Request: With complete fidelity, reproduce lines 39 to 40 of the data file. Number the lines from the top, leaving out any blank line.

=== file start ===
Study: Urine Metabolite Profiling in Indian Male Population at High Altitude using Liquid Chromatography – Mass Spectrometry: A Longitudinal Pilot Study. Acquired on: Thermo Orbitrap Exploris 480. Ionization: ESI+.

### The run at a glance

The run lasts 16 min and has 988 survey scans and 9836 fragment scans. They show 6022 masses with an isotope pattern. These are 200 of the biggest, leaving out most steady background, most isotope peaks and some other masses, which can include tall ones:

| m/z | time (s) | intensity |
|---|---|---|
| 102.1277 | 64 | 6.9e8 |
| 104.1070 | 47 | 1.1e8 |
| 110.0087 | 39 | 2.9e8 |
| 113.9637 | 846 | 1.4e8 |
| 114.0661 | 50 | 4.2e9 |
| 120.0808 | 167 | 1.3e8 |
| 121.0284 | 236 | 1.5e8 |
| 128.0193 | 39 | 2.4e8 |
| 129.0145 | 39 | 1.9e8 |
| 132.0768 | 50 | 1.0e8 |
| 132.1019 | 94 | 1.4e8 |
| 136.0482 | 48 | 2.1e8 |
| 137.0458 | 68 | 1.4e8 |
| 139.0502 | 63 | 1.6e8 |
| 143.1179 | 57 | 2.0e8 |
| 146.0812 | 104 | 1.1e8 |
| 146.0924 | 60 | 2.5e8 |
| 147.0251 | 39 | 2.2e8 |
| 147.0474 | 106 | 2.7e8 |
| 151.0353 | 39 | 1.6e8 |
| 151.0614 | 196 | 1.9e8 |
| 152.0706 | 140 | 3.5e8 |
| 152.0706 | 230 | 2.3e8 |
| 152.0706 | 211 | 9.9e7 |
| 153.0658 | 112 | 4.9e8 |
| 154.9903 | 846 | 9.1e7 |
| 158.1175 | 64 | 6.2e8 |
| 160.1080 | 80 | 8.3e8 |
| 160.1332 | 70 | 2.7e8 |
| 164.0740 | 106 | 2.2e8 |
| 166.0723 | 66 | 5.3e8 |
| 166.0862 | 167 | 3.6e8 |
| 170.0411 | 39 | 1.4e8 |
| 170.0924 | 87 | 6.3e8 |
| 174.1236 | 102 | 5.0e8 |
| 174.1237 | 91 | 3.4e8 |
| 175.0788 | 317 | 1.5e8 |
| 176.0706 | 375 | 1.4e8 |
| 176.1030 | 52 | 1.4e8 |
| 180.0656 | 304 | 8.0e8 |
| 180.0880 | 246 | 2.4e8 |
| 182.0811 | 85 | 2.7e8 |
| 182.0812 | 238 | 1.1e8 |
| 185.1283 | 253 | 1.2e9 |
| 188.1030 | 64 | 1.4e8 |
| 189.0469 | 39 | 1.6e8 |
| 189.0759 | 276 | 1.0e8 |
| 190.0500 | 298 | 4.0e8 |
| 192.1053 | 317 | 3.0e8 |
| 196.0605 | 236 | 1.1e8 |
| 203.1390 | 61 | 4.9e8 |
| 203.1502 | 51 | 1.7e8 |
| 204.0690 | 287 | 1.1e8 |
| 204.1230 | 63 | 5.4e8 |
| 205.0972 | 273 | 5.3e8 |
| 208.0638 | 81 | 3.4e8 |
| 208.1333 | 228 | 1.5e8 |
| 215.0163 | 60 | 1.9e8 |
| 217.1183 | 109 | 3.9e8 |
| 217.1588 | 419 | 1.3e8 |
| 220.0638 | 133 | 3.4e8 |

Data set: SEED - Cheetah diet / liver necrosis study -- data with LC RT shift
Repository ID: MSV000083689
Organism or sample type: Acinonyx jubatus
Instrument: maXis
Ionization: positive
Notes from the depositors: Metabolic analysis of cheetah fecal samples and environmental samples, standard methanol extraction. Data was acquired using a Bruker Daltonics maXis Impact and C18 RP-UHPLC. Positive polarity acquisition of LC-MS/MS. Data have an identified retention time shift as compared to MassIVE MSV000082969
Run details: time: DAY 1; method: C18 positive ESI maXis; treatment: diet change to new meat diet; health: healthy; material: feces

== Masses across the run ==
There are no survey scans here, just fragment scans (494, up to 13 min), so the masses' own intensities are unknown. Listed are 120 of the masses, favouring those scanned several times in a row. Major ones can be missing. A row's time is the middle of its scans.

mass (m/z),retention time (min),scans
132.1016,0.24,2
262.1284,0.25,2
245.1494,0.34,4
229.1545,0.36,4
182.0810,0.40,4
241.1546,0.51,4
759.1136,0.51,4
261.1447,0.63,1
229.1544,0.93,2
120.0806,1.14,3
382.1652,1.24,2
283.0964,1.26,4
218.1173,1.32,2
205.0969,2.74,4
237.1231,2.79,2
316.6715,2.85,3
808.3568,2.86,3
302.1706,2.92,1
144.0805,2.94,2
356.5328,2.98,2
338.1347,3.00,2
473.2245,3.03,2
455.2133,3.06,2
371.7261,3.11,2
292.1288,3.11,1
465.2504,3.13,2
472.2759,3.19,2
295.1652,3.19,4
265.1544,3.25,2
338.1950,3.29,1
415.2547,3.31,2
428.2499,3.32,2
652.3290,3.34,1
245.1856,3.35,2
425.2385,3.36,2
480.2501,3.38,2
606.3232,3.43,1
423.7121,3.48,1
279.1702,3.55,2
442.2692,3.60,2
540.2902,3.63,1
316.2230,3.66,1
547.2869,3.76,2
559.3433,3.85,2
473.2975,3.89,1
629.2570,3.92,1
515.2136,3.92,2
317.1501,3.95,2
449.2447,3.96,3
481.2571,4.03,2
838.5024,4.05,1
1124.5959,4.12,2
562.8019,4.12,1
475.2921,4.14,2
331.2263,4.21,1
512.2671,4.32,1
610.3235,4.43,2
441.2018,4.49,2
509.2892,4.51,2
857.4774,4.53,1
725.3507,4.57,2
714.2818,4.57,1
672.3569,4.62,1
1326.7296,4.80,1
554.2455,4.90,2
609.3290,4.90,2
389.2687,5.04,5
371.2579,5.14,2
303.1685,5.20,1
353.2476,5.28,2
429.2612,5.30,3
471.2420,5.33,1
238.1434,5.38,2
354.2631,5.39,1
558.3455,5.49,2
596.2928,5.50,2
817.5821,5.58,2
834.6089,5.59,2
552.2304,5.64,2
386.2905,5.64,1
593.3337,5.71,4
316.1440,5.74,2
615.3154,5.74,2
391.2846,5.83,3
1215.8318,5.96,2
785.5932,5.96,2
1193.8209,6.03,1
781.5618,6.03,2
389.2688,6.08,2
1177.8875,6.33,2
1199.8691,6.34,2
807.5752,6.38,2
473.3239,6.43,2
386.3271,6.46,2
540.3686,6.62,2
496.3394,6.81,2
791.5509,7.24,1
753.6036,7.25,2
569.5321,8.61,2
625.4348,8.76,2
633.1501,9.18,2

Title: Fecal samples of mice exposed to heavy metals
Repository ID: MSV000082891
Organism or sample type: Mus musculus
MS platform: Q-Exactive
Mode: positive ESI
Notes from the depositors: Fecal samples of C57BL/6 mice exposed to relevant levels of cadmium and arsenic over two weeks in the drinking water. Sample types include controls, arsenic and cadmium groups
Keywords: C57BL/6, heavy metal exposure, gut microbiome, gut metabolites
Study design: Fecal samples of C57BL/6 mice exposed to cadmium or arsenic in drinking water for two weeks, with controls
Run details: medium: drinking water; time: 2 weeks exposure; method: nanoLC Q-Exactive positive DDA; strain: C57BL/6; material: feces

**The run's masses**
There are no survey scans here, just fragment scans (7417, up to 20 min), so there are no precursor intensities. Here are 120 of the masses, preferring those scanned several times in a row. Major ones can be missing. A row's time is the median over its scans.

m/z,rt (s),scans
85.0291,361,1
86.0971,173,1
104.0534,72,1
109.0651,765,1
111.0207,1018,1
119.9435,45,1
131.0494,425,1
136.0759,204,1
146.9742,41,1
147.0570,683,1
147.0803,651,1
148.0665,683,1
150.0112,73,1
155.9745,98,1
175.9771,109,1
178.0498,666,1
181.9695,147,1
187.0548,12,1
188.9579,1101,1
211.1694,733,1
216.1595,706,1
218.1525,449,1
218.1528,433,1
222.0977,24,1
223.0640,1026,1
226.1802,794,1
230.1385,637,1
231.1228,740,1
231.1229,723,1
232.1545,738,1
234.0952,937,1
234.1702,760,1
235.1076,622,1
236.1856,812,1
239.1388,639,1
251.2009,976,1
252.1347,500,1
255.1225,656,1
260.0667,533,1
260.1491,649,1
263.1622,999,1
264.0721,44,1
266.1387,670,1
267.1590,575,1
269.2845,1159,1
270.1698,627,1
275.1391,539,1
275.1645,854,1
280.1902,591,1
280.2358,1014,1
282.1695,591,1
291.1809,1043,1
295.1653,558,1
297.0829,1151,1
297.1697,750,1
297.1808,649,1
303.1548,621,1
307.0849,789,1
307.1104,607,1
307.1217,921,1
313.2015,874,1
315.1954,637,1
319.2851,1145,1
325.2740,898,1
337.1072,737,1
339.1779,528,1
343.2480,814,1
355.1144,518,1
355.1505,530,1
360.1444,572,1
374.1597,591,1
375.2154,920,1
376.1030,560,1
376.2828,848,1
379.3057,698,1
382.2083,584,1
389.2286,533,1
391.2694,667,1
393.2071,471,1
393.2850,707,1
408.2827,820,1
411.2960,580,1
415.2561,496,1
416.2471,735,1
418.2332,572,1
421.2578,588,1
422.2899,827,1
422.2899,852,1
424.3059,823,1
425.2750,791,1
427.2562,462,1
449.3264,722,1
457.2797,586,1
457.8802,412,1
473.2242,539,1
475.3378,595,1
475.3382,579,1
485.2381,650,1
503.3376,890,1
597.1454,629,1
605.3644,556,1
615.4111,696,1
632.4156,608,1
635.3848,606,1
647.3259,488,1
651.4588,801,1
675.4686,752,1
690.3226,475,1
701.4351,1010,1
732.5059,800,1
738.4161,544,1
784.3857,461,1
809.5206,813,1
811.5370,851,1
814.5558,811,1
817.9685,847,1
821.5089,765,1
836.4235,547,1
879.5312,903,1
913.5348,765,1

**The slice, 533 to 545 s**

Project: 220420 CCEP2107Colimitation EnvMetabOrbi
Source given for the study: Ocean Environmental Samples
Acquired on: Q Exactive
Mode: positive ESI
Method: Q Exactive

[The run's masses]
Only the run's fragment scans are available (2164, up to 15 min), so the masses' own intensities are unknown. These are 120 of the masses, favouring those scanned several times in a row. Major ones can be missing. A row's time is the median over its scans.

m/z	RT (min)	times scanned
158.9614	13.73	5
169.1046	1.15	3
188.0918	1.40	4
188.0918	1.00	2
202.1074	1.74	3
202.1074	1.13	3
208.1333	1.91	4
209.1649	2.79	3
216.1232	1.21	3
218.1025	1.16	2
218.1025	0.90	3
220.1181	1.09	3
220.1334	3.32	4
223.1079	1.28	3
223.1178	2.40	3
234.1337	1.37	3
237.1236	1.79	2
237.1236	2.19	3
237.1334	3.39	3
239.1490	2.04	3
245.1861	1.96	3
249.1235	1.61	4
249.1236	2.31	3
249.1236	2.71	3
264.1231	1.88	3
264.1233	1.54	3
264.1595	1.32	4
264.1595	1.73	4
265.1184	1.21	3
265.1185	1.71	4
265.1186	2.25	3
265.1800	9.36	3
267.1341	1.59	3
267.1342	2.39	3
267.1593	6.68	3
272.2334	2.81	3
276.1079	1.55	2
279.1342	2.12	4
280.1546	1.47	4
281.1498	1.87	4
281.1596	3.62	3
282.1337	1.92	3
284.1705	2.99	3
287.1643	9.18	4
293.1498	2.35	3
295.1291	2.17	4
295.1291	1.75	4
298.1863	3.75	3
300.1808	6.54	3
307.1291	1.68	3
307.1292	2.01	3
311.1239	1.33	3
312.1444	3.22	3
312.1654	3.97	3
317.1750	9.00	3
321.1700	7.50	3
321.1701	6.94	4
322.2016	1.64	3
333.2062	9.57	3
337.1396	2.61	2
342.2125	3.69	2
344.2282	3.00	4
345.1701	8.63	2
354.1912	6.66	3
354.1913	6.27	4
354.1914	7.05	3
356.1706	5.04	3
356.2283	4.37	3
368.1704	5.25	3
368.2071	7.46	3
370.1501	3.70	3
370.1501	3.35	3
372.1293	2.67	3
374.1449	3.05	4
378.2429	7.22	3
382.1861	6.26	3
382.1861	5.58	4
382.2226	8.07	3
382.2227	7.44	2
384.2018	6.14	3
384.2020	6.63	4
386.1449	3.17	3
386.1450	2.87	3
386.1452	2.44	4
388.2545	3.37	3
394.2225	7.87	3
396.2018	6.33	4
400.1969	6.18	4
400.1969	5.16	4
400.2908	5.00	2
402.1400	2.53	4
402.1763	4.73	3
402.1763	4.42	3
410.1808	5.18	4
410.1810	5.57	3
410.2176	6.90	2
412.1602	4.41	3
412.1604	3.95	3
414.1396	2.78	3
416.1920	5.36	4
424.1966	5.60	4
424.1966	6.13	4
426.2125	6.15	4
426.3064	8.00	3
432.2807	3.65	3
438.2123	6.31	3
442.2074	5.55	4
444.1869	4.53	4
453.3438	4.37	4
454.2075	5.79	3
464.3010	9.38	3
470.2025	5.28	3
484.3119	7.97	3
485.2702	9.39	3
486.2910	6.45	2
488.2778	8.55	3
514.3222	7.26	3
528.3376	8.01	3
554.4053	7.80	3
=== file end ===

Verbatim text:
| 170.0924 | 87 | 6.3e8 |
| 174.1236 | 102 | 5.0e8 |